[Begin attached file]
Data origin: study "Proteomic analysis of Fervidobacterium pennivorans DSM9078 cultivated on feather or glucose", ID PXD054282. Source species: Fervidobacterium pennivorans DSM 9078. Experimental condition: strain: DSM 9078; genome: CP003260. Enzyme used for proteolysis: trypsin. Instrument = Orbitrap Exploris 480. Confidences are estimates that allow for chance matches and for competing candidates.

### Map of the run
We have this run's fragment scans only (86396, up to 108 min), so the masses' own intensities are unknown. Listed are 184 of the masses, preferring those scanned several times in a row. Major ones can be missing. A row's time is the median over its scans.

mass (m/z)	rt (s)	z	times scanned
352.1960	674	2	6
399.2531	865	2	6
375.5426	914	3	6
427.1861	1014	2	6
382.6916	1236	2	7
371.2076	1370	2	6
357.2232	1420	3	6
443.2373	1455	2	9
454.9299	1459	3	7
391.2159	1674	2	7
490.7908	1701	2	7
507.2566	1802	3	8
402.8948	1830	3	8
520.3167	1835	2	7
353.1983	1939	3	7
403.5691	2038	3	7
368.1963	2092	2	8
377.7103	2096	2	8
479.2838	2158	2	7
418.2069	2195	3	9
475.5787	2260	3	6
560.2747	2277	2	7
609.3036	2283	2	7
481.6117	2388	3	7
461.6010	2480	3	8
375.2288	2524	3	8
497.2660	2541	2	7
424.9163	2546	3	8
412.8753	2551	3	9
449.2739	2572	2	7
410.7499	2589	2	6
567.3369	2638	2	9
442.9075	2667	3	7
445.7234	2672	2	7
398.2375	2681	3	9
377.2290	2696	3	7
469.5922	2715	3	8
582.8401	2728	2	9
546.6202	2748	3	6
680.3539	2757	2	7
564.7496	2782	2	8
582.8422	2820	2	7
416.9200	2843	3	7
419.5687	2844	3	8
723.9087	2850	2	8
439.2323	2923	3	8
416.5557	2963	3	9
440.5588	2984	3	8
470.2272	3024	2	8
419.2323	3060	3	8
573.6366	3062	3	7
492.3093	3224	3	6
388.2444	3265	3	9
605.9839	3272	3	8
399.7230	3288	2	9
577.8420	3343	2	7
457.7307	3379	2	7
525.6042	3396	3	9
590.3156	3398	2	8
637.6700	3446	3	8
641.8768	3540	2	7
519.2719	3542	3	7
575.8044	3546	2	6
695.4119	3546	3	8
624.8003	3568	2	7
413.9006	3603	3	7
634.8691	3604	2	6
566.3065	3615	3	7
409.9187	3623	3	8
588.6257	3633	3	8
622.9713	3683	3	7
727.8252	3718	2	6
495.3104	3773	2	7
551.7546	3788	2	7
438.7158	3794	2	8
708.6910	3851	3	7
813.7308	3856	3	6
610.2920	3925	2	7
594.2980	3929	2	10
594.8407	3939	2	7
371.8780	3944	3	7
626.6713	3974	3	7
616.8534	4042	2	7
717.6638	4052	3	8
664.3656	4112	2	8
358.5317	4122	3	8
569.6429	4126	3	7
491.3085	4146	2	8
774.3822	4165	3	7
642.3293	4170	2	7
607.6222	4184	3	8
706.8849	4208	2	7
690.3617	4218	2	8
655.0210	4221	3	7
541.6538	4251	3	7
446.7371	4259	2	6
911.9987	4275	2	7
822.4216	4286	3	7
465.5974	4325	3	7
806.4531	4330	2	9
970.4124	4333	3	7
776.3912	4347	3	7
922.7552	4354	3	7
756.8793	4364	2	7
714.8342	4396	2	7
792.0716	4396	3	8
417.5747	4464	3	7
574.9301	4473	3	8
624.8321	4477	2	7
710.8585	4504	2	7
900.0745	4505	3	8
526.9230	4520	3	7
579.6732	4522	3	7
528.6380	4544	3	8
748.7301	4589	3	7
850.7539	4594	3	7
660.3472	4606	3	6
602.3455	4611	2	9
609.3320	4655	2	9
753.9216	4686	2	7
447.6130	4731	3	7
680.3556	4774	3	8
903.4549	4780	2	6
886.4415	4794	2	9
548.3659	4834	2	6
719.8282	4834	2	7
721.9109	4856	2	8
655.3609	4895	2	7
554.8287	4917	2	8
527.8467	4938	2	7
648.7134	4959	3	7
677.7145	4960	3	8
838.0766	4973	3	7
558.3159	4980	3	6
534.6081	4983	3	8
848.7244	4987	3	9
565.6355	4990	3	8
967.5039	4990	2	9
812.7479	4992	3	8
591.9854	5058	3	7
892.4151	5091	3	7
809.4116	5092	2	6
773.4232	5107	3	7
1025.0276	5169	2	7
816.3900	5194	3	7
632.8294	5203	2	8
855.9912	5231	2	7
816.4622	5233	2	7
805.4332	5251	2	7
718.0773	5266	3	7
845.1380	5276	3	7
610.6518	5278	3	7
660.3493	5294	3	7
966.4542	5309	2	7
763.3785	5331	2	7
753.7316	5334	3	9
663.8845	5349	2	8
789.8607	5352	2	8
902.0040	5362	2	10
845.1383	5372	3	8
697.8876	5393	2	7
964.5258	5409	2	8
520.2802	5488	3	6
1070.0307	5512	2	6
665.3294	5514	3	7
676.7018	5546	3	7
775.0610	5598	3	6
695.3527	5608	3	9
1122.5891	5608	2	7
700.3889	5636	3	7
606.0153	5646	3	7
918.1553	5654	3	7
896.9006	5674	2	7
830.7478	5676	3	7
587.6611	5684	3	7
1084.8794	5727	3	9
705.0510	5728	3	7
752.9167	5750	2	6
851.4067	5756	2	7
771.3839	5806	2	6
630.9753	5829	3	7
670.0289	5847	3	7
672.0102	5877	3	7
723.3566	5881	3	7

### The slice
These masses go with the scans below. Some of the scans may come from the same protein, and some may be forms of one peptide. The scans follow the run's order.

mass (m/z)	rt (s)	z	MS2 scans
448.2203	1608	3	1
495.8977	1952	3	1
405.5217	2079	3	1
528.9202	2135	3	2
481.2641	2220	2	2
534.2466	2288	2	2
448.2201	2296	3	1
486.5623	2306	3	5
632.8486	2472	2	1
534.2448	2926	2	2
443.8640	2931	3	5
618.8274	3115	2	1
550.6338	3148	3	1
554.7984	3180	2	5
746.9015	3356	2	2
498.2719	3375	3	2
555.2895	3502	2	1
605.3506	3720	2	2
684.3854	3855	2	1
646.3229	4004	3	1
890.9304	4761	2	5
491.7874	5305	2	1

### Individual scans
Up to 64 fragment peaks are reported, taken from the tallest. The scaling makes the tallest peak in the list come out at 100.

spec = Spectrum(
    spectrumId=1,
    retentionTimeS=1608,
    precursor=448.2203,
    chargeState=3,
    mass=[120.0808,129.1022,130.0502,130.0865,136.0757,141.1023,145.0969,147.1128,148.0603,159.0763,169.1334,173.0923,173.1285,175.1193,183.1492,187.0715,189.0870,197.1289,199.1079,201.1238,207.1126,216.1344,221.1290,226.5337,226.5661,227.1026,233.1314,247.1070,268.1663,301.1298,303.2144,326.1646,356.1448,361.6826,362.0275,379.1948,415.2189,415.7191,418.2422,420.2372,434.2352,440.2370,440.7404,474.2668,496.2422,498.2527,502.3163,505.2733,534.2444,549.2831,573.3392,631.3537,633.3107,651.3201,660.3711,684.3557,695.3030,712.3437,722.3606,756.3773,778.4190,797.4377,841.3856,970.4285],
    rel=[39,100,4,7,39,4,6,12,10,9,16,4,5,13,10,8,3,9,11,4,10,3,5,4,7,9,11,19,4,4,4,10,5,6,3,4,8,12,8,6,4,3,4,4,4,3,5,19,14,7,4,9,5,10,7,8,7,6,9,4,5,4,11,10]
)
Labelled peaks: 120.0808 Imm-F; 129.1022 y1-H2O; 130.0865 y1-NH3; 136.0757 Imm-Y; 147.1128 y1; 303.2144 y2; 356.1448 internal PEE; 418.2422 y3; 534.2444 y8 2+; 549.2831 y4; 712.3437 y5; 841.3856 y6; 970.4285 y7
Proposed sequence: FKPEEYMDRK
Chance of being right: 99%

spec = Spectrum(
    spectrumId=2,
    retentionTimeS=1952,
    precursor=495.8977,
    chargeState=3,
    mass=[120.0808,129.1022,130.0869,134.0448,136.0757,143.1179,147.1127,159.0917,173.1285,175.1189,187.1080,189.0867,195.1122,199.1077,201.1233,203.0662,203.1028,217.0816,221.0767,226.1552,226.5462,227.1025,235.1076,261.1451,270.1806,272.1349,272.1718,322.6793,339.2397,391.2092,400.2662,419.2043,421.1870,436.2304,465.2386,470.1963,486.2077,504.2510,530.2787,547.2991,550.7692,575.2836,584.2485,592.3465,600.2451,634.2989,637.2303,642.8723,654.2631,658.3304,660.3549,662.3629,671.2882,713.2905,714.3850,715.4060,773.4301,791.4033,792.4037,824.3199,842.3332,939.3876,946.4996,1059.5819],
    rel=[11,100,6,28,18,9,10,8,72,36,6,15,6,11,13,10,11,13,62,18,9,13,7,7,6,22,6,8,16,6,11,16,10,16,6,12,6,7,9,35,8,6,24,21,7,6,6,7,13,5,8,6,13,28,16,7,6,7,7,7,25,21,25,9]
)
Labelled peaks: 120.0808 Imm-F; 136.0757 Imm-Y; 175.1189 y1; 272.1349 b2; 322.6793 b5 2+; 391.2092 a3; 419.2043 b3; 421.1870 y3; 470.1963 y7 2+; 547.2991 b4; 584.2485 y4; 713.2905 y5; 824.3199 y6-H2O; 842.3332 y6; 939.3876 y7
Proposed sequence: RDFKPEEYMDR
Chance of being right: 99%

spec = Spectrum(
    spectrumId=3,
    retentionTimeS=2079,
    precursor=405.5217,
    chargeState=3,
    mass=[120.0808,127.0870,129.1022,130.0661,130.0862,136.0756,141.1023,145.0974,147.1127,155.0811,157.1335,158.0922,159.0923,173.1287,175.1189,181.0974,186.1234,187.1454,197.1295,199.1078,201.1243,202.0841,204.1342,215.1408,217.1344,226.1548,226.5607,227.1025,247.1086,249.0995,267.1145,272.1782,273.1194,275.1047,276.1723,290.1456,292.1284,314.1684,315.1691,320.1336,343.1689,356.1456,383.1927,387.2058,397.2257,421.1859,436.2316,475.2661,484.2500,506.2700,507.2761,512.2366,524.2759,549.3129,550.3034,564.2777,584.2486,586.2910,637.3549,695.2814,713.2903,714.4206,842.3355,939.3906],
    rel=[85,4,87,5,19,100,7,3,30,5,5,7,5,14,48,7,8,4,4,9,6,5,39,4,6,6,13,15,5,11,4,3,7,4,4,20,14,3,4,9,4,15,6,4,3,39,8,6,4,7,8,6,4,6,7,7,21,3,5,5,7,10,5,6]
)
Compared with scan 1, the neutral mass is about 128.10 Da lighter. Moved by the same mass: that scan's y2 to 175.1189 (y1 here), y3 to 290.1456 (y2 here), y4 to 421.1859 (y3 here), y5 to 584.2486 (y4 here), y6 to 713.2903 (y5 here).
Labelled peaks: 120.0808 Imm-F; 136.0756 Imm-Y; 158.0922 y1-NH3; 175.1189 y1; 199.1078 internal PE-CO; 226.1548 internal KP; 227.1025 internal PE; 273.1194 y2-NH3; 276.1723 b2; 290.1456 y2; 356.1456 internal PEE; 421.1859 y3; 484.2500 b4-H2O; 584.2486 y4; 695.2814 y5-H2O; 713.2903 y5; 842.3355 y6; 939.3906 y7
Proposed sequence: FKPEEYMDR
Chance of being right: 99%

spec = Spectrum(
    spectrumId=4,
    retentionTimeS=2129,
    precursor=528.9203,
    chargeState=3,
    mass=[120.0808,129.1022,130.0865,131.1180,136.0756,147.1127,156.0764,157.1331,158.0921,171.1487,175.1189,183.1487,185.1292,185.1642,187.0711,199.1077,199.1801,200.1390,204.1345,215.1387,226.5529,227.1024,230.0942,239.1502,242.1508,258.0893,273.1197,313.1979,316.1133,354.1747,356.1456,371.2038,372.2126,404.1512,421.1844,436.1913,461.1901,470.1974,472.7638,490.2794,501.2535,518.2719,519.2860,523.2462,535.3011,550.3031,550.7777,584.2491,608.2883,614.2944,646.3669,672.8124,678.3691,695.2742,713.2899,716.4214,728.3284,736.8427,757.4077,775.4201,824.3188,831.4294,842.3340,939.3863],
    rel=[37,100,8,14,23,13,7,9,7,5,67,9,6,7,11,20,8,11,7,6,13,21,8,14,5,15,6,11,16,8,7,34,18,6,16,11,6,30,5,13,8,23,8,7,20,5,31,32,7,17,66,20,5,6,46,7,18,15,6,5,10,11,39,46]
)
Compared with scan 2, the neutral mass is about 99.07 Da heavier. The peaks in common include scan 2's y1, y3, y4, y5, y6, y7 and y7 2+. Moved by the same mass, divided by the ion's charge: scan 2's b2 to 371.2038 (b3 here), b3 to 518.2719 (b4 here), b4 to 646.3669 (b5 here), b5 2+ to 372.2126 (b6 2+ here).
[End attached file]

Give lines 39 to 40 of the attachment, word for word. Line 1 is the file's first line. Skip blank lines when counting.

398.2375	2681	3	9
377.2290	2696	3	7